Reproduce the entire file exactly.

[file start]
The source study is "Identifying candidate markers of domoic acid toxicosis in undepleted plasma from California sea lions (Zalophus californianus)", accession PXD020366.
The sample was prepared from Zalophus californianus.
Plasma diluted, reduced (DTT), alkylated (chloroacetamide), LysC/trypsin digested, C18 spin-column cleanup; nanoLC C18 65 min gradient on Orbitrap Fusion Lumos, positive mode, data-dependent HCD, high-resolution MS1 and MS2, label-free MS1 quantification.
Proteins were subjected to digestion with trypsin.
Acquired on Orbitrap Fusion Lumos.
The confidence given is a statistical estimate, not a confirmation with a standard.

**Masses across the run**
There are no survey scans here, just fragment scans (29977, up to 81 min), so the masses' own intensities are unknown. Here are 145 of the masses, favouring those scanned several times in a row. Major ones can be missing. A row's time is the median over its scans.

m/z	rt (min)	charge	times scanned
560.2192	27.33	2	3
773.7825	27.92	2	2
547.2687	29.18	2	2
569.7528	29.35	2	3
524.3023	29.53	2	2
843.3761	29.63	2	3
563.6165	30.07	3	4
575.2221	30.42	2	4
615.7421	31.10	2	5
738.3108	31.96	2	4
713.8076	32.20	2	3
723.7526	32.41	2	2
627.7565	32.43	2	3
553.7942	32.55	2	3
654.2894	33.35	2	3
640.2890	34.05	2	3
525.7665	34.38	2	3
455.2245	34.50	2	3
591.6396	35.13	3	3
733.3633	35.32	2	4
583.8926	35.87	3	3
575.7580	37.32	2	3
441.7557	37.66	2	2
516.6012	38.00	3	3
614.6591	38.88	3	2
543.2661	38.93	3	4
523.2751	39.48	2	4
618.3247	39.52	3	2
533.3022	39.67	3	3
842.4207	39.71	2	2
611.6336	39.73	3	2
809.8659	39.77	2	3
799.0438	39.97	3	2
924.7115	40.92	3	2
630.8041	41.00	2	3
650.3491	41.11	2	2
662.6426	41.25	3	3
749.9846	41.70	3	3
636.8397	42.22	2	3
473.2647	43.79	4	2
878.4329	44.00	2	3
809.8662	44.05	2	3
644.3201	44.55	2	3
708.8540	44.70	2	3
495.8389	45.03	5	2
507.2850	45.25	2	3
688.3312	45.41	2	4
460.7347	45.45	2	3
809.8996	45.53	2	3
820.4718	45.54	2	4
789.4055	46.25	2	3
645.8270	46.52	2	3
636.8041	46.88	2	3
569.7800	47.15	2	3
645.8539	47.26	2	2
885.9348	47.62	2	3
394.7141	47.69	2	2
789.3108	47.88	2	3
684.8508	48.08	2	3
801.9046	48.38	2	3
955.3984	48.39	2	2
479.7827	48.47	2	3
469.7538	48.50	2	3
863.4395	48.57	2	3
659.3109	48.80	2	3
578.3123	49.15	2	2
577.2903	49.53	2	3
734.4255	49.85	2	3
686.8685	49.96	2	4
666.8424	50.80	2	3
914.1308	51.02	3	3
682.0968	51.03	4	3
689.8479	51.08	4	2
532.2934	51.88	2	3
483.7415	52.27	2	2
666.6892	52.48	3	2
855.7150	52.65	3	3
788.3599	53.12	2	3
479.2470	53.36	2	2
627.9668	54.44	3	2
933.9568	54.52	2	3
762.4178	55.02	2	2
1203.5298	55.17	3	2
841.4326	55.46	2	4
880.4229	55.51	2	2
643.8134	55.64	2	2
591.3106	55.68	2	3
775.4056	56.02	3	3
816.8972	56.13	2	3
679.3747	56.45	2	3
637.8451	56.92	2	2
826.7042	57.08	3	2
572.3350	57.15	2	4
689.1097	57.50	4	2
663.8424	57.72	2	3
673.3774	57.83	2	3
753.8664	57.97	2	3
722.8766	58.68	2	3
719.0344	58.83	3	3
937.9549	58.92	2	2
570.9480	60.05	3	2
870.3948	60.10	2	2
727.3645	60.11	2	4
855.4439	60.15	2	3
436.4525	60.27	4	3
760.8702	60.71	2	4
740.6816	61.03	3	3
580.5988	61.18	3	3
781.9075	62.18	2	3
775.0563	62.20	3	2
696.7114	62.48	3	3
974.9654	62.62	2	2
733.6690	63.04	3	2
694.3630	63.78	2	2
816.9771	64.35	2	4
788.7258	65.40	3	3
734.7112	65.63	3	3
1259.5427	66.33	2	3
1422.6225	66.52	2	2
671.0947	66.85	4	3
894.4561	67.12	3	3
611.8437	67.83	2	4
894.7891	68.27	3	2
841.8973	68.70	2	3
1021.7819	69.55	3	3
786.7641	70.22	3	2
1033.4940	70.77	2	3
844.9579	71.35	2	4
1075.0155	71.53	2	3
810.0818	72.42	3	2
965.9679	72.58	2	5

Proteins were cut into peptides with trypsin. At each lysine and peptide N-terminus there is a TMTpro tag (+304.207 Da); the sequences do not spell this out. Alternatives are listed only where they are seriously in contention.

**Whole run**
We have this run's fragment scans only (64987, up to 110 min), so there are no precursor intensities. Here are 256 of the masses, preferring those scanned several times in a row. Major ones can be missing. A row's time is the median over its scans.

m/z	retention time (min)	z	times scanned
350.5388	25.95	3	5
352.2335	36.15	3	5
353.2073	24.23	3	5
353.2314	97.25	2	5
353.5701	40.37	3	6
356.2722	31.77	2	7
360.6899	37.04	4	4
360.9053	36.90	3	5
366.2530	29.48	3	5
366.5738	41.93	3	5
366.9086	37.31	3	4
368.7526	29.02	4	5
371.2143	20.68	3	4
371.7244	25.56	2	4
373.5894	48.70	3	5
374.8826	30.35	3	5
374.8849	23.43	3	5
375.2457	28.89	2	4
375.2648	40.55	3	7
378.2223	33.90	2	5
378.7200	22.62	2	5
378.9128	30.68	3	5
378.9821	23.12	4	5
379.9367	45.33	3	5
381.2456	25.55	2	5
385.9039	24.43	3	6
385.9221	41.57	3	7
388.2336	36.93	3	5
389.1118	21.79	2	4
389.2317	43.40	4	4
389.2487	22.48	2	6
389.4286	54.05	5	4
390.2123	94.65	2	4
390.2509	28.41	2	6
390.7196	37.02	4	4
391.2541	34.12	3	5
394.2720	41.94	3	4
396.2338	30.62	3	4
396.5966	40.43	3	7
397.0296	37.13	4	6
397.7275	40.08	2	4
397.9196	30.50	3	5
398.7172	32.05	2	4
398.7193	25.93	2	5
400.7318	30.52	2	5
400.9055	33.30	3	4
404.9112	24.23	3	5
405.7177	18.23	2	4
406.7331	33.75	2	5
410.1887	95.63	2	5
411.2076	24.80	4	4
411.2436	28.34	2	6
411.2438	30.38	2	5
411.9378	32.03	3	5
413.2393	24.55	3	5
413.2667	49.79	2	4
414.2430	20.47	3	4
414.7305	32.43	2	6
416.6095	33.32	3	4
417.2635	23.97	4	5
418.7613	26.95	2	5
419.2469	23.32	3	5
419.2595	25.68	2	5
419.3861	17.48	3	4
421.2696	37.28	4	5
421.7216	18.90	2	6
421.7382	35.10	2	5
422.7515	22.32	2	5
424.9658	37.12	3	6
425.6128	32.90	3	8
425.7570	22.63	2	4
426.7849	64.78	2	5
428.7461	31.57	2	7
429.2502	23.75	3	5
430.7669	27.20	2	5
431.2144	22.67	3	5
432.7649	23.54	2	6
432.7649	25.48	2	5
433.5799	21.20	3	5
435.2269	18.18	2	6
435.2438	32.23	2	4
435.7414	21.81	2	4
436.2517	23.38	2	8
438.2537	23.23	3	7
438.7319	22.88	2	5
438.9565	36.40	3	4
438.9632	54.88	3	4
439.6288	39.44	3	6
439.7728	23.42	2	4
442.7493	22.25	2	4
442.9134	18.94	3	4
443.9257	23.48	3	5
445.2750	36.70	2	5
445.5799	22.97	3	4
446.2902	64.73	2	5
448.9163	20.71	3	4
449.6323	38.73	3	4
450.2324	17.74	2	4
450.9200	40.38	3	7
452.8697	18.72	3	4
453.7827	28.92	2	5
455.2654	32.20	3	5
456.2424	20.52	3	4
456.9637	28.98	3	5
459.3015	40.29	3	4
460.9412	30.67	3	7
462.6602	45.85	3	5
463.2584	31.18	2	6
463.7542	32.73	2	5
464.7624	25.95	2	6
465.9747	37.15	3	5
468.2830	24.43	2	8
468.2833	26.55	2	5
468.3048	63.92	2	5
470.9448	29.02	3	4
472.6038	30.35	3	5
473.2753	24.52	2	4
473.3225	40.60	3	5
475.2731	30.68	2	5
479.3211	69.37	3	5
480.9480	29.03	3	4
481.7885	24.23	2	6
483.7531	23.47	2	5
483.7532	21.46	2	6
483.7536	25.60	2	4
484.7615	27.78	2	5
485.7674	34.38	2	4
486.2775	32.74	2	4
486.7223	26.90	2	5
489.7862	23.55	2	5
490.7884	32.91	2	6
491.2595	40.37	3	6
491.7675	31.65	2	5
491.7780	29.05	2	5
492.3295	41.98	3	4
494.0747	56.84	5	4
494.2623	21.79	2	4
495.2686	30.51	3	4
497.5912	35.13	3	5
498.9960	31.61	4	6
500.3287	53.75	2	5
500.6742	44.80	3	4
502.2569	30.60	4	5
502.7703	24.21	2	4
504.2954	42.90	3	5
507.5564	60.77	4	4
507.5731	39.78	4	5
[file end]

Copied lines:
The source study is "Identifying candidate markers of domoic acid toxicosis in undepleted plasma from California sea lions (Zalophus californianus)", accession PXD020366.
The sample was prepared from Zalophus californianus.
Plasma diluted, reduced (DTT), alkylated (chloroacetamide), LysC/trypsin digested, C18 spin-column cleanup; nanoLC C18 65 min gradient on Orbitrap Fusion Lumos, positive mode, data-dependent HCD, high-resolution MS1 and MS2, label-free MS1 quantification.
Proteins were subjected to digestion with trypsin.
Acquired on Orbitrap Fusion Lumos.
The confidence given is a statistical estimate, not a confirmation with a standard.

**Masses across the run**
There are no survey scans here, just fragment scans (29977, up to 81 min), so the masses' own intensities are unknown. Here are 145 of the masses, favouring those scanned several times in a row. Major ones can be missing. A row's time is the median over its scans.

m/z	rt (min)	charge	times scanned
560.2192	27.33	2	3
773.7825	27.92	2	2
547.2687	29.18	2	2
569.7528	29.35	2	3
524.3023	29.53	2	2
843.3761	29.63	2	3
563.6165	30.07	3	4
575.2221	30.42	2	4
615.7421	31.10	2	5
738.3108	31.96	2	4
713.8076	32.20	2	3
723.7526	32.41	2	2
627.7565	32.43	2	3
553.7942	32.55	2	3
654.2894	33.35	2	3
640.2890	34.05	2	3
525.7665	34.38	2	3
455.2245	34.50	2	3
591.6396	35.13	3	3
733.3633	35.32	2	4
583.8926	35.87	3	3
575.7580	37.32	2	3
441.7557	37.66	2	2
516.6012	38.00	3	3
614.6591	38.88	3	2
543.2661	38.93	3	4
523.2751	39.48	2	4
618.3247	39.52	3	2
533.3022	39.67	3	3
842.4207	39.71	2	2
611.6336	39.73	3	2
809.8659	39.77	2	3
799.0438	39.97	3	2
924.7115	40.92	3	2
630.8041	41.00	2	3
650.3491	41.11	2	2
662.6426	41.25	3	3
749.9846	41.70	3	3
636.8397	42.22	2	3
473.2647	43.79	4	2
878.4329	44.00	2	3
809.8662	44.05	2	3
644.3201	44.55	2	3
708.8540	44.70	2	3
495.8389	45.03	5	2
507.2850	45.25	2	3
688.3312	45.41	2	4
460.7347	45.45	2	3
809.8996	45.53	2	3
820.4718	45.54	2	4
789.4055	46.25	2	3
645.8270	46.52	2	3
636.8041	46.88	2	3
569.7800	47.15	2	3
645.8539	47.26	2	2
885.9348	47.62	2	3
394.7141	47.69	2	2
789.3108	47.88	2	3
684.8508	48.08	2	3
801.9046	48.38	2	3
955.3984	48.39	2	2
479.7827	48.47	2	3
469.7538	48.50	2	3
863.4395	48.57	2	3
659.3109	48.80	2	3
578.3123	49.15	2	2
577.2903	49.53	2	3
734.4255	49.85	2	3
686.8685	49.96	2	4
666.8424	50.80	2	3
914.1308	51.02	3	3
682.0968	51.03	4	3
689.8479	51.08	4	2
532.2934	51.88	2	3
483.7415	52.27	2	2
666.6892	52.48	3	2
855.7150	52.65	3	3
788.3599	53.12	2	3
479.2470	53.36	2	2
627.9668	54.44	3	2
933.9568	54.52	2	3
762.4178	55.02	2	2
1203.5298	55.17	3	2
841.4326	55.46	2	4
880.4229	55.51	2	2
643.8134	55.64	2	2
591.3106	55.68	2	3
775.4056	56.02	3	3
816.8972	56.13	2	3
679.3747	56.45	2	3
637.8451	56.92	2	2
826.7042	57.08	3	2
572.3350	57.15	2	4
689.1097	57.50	4	2
663.8424	57.72	2	3
673.3774	57.83	2	3
753.8664	57.97	2	3
722.8766	58.68	2	3
719.0344	58.83	3	3
937.9549	58.92	2	2
570.9480	60.05	3	2
870.3948	60.10	2	2
727.3645	60.11	2	4
855.4439	60.15	2	3
436.4525	60.27	4	3
760.8702	60.71	2	4
740.6816	61.03	3	3
580.5988	61.18	3	3
781.9075	62.18	2	3
775.0563	62.20	3	2
696.7114	62.48	3	3
974.9654	62.62	2	2
733.6690	63.04	3	2
694.3630	63.78	2	2
816.9771	64.35	2	4
788.7258	65.40	3	3
734.7112	65.63	3	3
1259.5427	66.33	2	3
1422.6225	66.52	2	2
671.0947	66.85	4	3
894.4561	67.12	3	3
611.8437	67.83	2	4
894.7891	68.27	3	2
841.8973	68.70	2	3
1021.7819	69.55	3	3
786.7641	70.22	3	2
1033.4940	70.77	2	3
844.9579	71.35	2	4
1075.0155	71.53	2	3
810.0818	72.42	3	2
965.9679	72.58	2	5

Proteins were cut into peptides with trypsin. At each lysine and peptide N-terminus there is a TMTpro tag (+304.207 Da); the sequences do not spell this out. Alternatives are listed only where they are seriously in contention.

**Whole run**
We have this run's fragment scans only (64987, up to 110 min), so there are no precursor intensities. Here are 256 of the masses, preferring those scanned several times in a row. Major ones can be missing. A row's time is the median over its scans.

m/z	retention time (min)	z	times scanned
350.5388	25.95	3	5
352.2335	36.15	3	5
353.2073	24.23	3	5
353.2314	97.25	2	5
353.5701	40.37	3	6
356.2722	31.77	2	7
360.6899	37.04	4	4
360.9053	36.90	3	5
366.2530	29.48	3	5
366.5738	41.93	3	5
366.9086	37.31	3	4
368.7526	29.02	4	5
371.2143	20.68	3	4
371.7244	25.56	2	4
373.5894	48.70	3	5
374.8826	30.35	3	5
374.8849	23.43	3	5
375.2457	28.89	2	4
375.2648	40.55	3	7
378.2223	33.90	2	5
378.7200	22.62	2	5
378.9128	30.68	3	5
378.9821	23.12	4	5
379.9367	45.33	3	5
381.2456	25.55	2	5
385.9039	24.43	3	6
385.9221	41.57	3	7
388.2336	36.93	3	5
389.1118	21.79	2	4
389.2317	43.40	4	4
389.2487	22.48	2	6
389.4286	54.05	5	4
390.2123	94.65	2	4
390.2509	28.41	2	6
390.7196	37.02	4	4
391.2541	34.12	3	5
394.2720	41.94	3	4
396.2338	30.62	3	4
396.5966	40.43	3	7
397.0296	37.13	4	6
397.7275	40.08	2	4
397.9196	30.50	3	5
398.7172	32.05	2	4
398.7193	25.93	2	5
400.7318	30.52	2	5
400.9055	33.30	3	4
404.9112	24.23	3	5
405.7177	18.23	2	4
406.7331	33.75	2	5
410.1887	95.63	2	5
411.2076	24.80	4	4
411.2436	28.34	2	6
411.2438	30.38	2	5
411.9378	32.03	3	5
413.2393	24.55	3	5
413.2667	49.79	2	4
414.2430	20.47	3	4
414.7305	32.43	2	6
416.6095	33.32	3	4
417.2635	23.97	4	5
418.7613	26.95	2	5
419.2469	23.32	3	5
419.2595	25.68	2	5
419.3861	17.48	3	4
421.2696	37.28	4	5
421.7216	18.90	2	6
421.7382	35.10	2	5
422.7515	22.32	2	5
424.9658	37.12	3	6
425.6128	32.90	3	8
425.7570	22.63	2	4
426.7849	64.78	2	5
428.7461	31.57	2	7
429.2502	23.75	3	5
430.7669	27.20	2	5
431.2144	22.67	3	5
432.7649	23.54	2	6
432.7649	25.48	2	5
433.5799	21.20	3	5
435.2269	18.18	2	6
435.2438	32.23	2	4
435.7414	21.81	2	4
436.2517	23.38	2	8
438.2537	23.23	3	7
438.7319	22.88	2	5
438.9565	36.40	3	4
438.9632	54.88	3	4
439.6288	39.44	3	6
439.7728	23.42	2	4
442.7493	22.25	2	4
442.9134	18.94	3	4
443.9257	23.48	3	5
445.2750	36.70	2	5
445.5799	22.97	3	4
446.2902	64.73	2	5
448.9163	20.71	3	4
449.6323	38.73	3	4
450.2324	17.74	2	4
450.9200	40.38	3	7
452.8697	18.72	3	4
453.7827	28.92	2	5
455.2654	32.20	3	5
456.2424	20.52	3	4
456.9637	28.98	3	5
459.3015	40.29	3	4
460.9412	30.67	3	7
462.6602	45.85	3	5
463.2584	31.18	2	6
463.7542	32.73	2	5
464.7624	25.95	2	6
465.9747	37.15	3	5
468.2830	24.43	2	8
468.2833	26.55	2	5
468.3048	63.92	2	5
470.9448	29.02	3	4
472.6038	30.35	3	5
473.2753	24.52	2	4
473.3225	40.60	3	5
475.2731	30.68	2	5
479.3211	69.37	3	5
480.9480	29.03	3	4
481.7885	24.23	2	6
483.7531	23.47	2	5
483.7532	21.46	2	6
483.7536	25.60	2	4
484.7615	27.78	2	5
485.7674	34.38	2	4
486.2775	32.74	2	4
486.7223	26.90	2	5
489.7862	23.55	2	5
490.7884	32.91	2	6
491.2595	40.37	3	6
491.7675	31.65	2	5
491.7780	29.05	2	5
492.3295	41.98	3	4
494.0747	56.84	5	4
494.2623	21.79	2	4
495.2686	30.51	3	4
497.5912	35.13	3	5
498.9960	31.61	4	6
500.3287	53.75	2	5
500.6742	44.80	3	4
502.2569	30.60	4	5
502.7703	24.21	2	4
504.2954	42.90	3	5
507.5564	60.77	4	4
507.5731	39.78	4	5